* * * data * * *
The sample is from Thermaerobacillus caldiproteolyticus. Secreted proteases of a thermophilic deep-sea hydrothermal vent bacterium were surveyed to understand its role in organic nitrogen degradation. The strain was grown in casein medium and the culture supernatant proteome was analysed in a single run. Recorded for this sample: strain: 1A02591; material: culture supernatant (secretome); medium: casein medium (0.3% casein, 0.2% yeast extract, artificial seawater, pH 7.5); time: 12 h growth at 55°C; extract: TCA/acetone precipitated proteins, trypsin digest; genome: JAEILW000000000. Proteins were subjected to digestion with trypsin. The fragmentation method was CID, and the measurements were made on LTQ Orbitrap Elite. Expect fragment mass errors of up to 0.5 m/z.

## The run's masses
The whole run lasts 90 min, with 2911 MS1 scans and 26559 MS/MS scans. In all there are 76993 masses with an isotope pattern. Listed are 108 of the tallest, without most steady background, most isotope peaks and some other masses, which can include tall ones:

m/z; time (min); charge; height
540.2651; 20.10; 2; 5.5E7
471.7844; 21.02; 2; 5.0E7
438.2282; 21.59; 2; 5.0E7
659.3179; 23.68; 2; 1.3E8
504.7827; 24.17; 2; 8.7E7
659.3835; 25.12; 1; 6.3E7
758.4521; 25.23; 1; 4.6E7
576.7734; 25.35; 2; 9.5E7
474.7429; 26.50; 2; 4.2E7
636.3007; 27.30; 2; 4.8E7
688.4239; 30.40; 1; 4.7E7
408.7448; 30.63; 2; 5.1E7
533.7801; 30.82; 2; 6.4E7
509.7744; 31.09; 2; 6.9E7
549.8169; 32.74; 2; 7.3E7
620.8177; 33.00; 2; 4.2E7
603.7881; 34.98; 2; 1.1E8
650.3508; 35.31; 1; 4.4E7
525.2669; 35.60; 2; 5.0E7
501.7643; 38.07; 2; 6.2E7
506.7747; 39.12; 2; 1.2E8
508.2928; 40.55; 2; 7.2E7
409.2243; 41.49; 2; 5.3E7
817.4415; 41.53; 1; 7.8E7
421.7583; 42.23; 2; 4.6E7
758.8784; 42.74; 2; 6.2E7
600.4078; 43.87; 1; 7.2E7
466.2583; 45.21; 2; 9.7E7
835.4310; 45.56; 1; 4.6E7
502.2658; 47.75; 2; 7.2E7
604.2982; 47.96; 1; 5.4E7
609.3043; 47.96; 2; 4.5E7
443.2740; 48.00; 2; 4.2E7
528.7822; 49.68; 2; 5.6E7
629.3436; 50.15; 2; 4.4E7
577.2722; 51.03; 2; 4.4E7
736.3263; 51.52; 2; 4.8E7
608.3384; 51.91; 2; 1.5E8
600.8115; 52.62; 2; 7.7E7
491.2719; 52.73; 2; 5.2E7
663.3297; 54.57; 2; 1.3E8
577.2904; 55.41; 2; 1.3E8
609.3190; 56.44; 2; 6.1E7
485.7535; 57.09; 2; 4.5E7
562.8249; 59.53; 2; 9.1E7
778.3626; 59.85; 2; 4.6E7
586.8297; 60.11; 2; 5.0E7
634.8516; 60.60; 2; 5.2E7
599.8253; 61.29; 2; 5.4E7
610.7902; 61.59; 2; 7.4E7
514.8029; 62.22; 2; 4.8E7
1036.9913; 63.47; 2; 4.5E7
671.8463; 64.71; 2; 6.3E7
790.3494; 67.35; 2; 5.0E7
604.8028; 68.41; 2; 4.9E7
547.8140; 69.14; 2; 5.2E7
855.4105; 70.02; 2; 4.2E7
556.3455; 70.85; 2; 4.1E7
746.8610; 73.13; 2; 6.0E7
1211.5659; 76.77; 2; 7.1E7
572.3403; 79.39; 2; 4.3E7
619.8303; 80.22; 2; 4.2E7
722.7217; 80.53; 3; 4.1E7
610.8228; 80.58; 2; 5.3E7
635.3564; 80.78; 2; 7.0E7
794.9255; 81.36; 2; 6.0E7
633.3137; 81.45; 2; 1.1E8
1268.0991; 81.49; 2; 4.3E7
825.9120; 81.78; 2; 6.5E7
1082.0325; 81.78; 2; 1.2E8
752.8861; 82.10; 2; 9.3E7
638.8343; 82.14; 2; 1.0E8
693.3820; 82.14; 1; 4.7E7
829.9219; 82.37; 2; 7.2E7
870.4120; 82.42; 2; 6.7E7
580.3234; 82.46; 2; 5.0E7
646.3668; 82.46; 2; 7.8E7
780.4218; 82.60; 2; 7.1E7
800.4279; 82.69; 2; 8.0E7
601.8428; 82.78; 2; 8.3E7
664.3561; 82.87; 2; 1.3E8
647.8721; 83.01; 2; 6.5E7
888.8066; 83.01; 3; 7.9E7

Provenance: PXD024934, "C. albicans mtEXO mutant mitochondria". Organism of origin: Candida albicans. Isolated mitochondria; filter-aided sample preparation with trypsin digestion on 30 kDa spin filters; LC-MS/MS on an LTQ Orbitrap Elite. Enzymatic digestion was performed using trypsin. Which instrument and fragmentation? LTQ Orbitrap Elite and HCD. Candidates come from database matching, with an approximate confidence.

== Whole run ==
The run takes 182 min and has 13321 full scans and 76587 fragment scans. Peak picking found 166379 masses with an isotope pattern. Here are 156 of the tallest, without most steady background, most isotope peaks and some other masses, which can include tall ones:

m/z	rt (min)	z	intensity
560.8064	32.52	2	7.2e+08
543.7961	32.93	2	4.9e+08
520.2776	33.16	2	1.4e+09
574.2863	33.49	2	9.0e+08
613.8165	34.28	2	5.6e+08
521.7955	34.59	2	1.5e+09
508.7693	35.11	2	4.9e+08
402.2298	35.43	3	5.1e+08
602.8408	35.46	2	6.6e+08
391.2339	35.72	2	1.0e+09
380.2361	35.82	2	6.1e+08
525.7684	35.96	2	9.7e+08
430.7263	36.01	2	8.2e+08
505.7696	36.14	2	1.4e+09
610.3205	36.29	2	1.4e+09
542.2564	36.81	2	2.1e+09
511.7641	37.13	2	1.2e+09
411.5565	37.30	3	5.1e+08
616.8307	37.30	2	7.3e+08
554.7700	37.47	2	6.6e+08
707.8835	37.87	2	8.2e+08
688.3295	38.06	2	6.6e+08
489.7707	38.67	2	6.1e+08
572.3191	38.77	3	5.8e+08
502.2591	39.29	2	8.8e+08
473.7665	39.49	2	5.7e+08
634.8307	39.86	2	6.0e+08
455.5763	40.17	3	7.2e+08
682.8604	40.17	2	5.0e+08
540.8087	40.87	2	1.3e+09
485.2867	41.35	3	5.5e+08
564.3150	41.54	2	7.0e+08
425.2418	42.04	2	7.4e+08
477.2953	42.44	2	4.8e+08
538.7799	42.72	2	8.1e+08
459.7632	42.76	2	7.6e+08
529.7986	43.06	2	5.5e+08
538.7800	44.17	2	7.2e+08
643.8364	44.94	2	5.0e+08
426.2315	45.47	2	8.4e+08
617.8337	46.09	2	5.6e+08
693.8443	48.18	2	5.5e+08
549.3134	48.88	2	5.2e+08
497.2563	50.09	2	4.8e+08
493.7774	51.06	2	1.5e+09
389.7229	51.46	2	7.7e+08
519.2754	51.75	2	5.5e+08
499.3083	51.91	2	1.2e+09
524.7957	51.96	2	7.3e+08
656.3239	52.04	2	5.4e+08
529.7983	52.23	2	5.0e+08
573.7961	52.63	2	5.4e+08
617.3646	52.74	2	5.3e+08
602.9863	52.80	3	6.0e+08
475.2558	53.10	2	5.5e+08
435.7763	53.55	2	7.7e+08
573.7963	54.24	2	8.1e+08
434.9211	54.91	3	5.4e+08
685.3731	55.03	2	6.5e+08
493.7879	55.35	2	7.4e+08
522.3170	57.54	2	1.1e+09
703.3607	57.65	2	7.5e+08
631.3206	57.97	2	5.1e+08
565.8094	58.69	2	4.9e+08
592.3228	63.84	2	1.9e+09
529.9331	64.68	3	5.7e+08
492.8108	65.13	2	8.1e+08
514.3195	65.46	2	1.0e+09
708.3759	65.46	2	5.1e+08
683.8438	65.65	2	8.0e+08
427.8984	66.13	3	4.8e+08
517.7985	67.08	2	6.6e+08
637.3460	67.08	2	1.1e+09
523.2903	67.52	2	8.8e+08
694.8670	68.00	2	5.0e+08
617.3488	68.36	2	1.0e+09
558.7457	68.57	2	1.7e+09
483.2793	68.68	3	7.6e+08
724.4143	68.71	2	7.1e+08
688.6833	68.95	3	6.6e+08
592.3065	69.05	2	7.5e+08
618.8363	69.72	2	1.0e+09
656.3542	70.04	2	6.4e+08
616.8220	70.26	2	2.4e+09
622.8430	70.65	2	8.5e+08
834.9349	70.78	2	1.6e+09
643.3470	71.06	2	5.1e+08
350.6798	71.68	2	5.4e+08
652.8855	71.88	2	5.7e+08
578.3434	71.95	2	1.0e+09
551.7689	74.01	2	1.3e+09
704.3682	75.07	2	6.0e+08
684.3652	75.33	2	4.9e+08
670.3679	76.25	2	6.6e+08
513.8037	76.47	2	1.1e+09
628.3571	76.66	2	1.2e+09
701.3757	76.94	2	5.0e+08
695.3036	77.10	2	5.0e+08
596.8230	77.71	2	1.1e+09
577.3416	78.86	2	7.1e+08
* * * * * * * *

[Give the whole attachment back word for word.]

The sample is from Thermaerobacillus caldiproteolyticus. Secreted proteases of a thermophilic deep-sea hydrothermal vent bacterium were surveyed to understand its role in organic nitrogen degradation. The strain was grown in casein medium and the culture supernatant proteome was analysed in a single run. Recorded for this sample: strain: 1A02591; material: culture supernatant (secretome); medium: casein medium (0.3% casein, 0.2% yeast extract, artificial seawater, pH 7.5); time: 12 h growth at 55°C; extract: TCA/acetone precipitated proteins, trypsin digest; genome: JAEILW000000000. Proteins were subjected to digestion with trypsin. The fragmentation method was CID, and the measurements were made on LTQ Orbitrap Elite. Expect fragment mass errors of up to 0.5 m/z.

## The run's masses
The whole run lasts 90 min, with 2911 MS1 scans and 26559 MS/MS scans. In all there are 76993 masses with an isotope pattern. Listed are 108 of the tallest, without most steady background, most isotope peaks and some other masses, which can include tall ones:

m/z; time (min); charge; height
540.2651; 20.10; 2; 5.5E7
471.7844; 21.02; 2; 5.0E7
438.2282; 21.59; 2; 5.0E7
659.3179; 23.68; 2; 1.3E8
504.7827; 24.17; 2; 8.7E7
659.3835; 25.12; 1; 6.3E7
758.4521; 25.23; 1; 4.6E7
576.7734; 25.35; 2; 9.5E7
474.7429; 26.50; 2; 4.2E7
636.3007; 27.30; 2; 4.8E7
688.4239; 30.40; 1; 4.7E7
408.7448; 30.63; 2; 5.1E7
533.7801; 30.82; 2; 6.4E7
509.7744; 31.09; 2; 6.9E7
549.8169; 32.74; 2; 7.3E7
620.8177; 33.00; 2; 4.2E7
603.7881; 34.98; 2; 1.1E8
650.3508; 35.31; 1; 4.4E7
525.2669; 35.60; 2; 5.0E7
501.7643; 38.07; 2; 6.2E7
506.7747; 39.12; 2; 1.2E8
508.2928; 40.55; 2; 7.2E7
409.2243; 41.49; 2; 5.3E7
817.4415; 41.53; 1; 7.8E7
421.7583; 42.23; 2; 4.6E7
758.8784; 42.74; 2; 6.2E7
600.4078; 43.87; 1; 7.2E7
466.2583; 45.21; 2; 9.7E7
835.4310; 45.56; 1; 4.6E7
502.2658; 47.75; 2; 7.2E7
604.2982; 47.96; 1; 5.4E7
609.3043; 47.96; 2; 4.5E7
443.2740; 48.00; 2; 4.2E7
528.7822; 49.68; 2; 5.6E7
629.3436; 50.15; 2; 4.4E7
577.2722; 51.03; 2; 4.4E7
736.3263; 51.52; 2; 4.8E7
608.3384; 51.91; 2; 1.5E8
600.8115; 52.62; 2; 7.7E7
491.2719; 52.73; 2; 5.2E7
663.3297; 54.57; 2; 1.3E8
577.2904; 55.41; 2; 1.3E8
609.3190; 56.44; 2; 6.1E7
485.7535; 57.09; 2; 4.5E7
562.8249; 59.53; 2; 9.1E7
778.3626; 59.85; 2; 4.6E7
586.8297; 60.11; 2; 5.0E7
634.8516; 60.60; 2; 5.2E7
599.8253; 61.29; 2; 5.4E7
610.7902; 61.59; 2; 7.4E7
514.8029; 62.22; 2; 4.8E7
1036.9913; 63.47; 2; 4.5E7
671.8463; 64.71; 2; 6.3E7
790.3494; 67.35; 2; 5.0E7
604.8028; 68.41; 2; 4.9E7
547.8140; 69.14; 2; 5.2E7
855.4105; 70.02; 2; 4.2E7
556.3455; 70.85; 2; 4.1E7
746.8610; 73.13; 2; 6.0E7
1211.5659; 76.77; 2; 7.1E7
572.3403; 79.39; 2; 4.3E7
619.8303; 80.22; 2; 4.2E7
722.7217; 80.53; 3; 4.1E7
610.8228; 80.58; 2; 5.3E7
635.3564; 80.78; 2; 7.0E7
794.9255; 81.36; 2; 6.0E7
633.3137; 81.45; 2; 1.1E8
1268.0991; 81.49; 2; 4.3E7
825.9120; 81.78; 2; 6.5E7
1082.0325; 81.78; 2; 1.2E8
752.8861; 82.10; 2; 9.3E7
638.8343; 82.14; 2; 1.0E8
693.3820; 82.14; 1; 4.7E7
829.9219; 82.37; 2; 7.2E7
870.4120; 82.42; 2; 6.7E7
580.3234; 82.46; 2; 5.0E7
646.3668; 82.46; 2; 7.8E7
780.4218; 82.60; 2; 7.1E7
800.4279; 82.69; 2; 8.0E7
601.8428; 82.78; 2; 8.3E7
664.3561; 82.87; 2; 1.3E8
647.8721; 83.01; 2; 6.5E7
888.8066; 83.01; 3; 7.9E7

Provenance: PXD024934, "C. albicans mtEXO mutant mitochondria". Organism of origin: Candida albicans. Isolated mitochondria; filter-aided sample preparation with trypsin digestion on 30 kDa spin filters; LC-MS/MS on an LTQ Orbitrap Elite. Enzymatic digestion was performed using trypsin. Which instrument and fragmentation? LTQ Orbitrap Elite and HCD. Candidates come from database matching, with an approximate confidence.

== Whole run ==
The run takes 182 min and has 13321 full scans and 76587 fragment scans. Peak picking found 166379 masses with an isotope pattern. Here are 156 of the tallest, without most steady background, most isotope peaks and some other masses, which can include tall ones:

m/z	rt (min)	z	intensity
560.8064	32.52	2	7.2e+08
543.7961	32.93	2	4.9e+08
520.2776	33.16	2	1.4e+09
574.2863	33.49	2	9.0e+08
613.8165	34.28	2	5.6e+08
521.7955	34.59	2	1.5e+09
508.7693	35.11	2	4.9e+08
402.2298	35.43	3	5.1e+08
602.8408	35.46	2	6.6e+08
391.2339	35.72	2	1.0e+09
380.2361	35.82	2	6.1e+08
525.7684	35.96	2	9.7e+08
430.7263	36.01	2	8.2e+08
505.7696	36.14	2	1.4e+09
610.3205	36.29	2	1.4e+09
542.2564	36.81	2	2.1e+09
511.7641	37.13	2	1.2e+09
411.5565	37.30	3	5.1e+08
616.8307	37.30	2	7.3e+08
554.7700	37.47	2	6.6e+08
707.8835	37.87	2	8.2e+08
688.3295	38.06	2	6.6e+08
489.7707	38.67	2	6.1e+08
572.3191	38.77	3	5.8e+08
502.2591	39.29	2	8.8e+08
473.7665	39.49	2	5.7e+08
634.8307	39.86	2	6.0e+08
455.5763	40.17	3	7.2e+08
682.8604	40.17	2	5.0e+08
540.8087	40.87	2	1.3e+09
485.2867	41.35	3	5.5e+08
564.3150	41.54	2	7.0e+08
425.2418	42.04	2	7.4e+08
477.2953	42.44	2	4.8e+08
538.7799	42.72	2	8.1e+08
459.7632	42.76	2	7.6e+08
529.7986	43.06	2	5.5e+08
538.7800	44.17	2	7.2e+08
643.8364	44.94	2	5.0e+08
426.2315	45.47	2	8.4e+08
617.8337	46.09	2	5.6e+08
693.8443	48.18	2	5.5e+08
549.3134	48.88	2	5.2e+08
497.2563	50.09	2	4.8e+08
493.7774	51.06	2	1.5e+09
389.7229	51.46	2	7.7e+08
519.2754	51.75	2	5.5e+08
499.3083	51.91	2	1.2e+09
524.7957	51.96	2	7.3e+08
656.3239	52.04	2	5.4e+08
529.7983	52.23	2	5.0e+08
573.7961	52.63	2	5.4e+08
617.3646	52.74	2	5.3e+08
602.9863	52.80	3	6.0e+08
475.2558	53.10	2	5.5e+08
435.7763	53.55	2	7.7e+08
573.7963	54.24	2	8.1e+08
434.9211	54.91	3	5.4e+08
685.3731	55.03	2	6.5e+08
493.7879	55.35	2	7.4e+08
522.3170	57.54	2	1.1e+09
703.3607	57.65	2	7.5e+08
631.3206	57.97	2	5.1e+08
565.8094	58.69	2	4.9e+08
592.3228	63.84	2	1.9e+09
529.9331	64.68	3	5.7e+08
492.8108	65.13	2	8.1e+08
514.3195	65.46	2	1.0e+09
708.3759	65.46	2	5.1e+08
683.8438	65.65	2	8.0e+08
427.8984	66.13	3	4.8e+08
517.7985	67.08	2	6.6e+08
637.3460	67.08	2	1.1e+09
523.2903	67.52	2	8.8e+08
694.8670	68.00	2	5.0e+08
617.3488	68.36	2	1.0e+09
558.7457	68.57	2	1.7e+09
483.2793	68.68	3	7.6e+08
724.4143	68.71	2	7.1e+08
688.6833	68.95	3	6.6e+08
592.3065	69.05	2	7.5e+08
618.8363	69.72	2	1.0e+09
656.3542	70.04	2	6.4e+08
616.8220	70.26	2	2.4e+09
622.8430	70.65	2	8.5e+08
834.9349	70.78	2	1.6e+09
643.3470	71.06	2	5.1e+08
350.6798	71.68	2	5.4e+08
652.8855	71.88	2	5.7e+08
578.3434	71.95	2	1.0e+09
551.7689	74.01	2	1.3e+09
704.3682	75.07	2	6.0e+08
684.3652	75.33	2	4.9e+08
670.3679	76.25	2	6.6e+08
513.8037	76.47	2	1.1e+09
628.3571	76.66	2	1.2e+09
701.3757	76.94	2	5.0e+08
695.3036	77.10	2	5.0e+08
596.8230	77.71	2	1.1e+09
577.3416	78.86	2	7.1e+08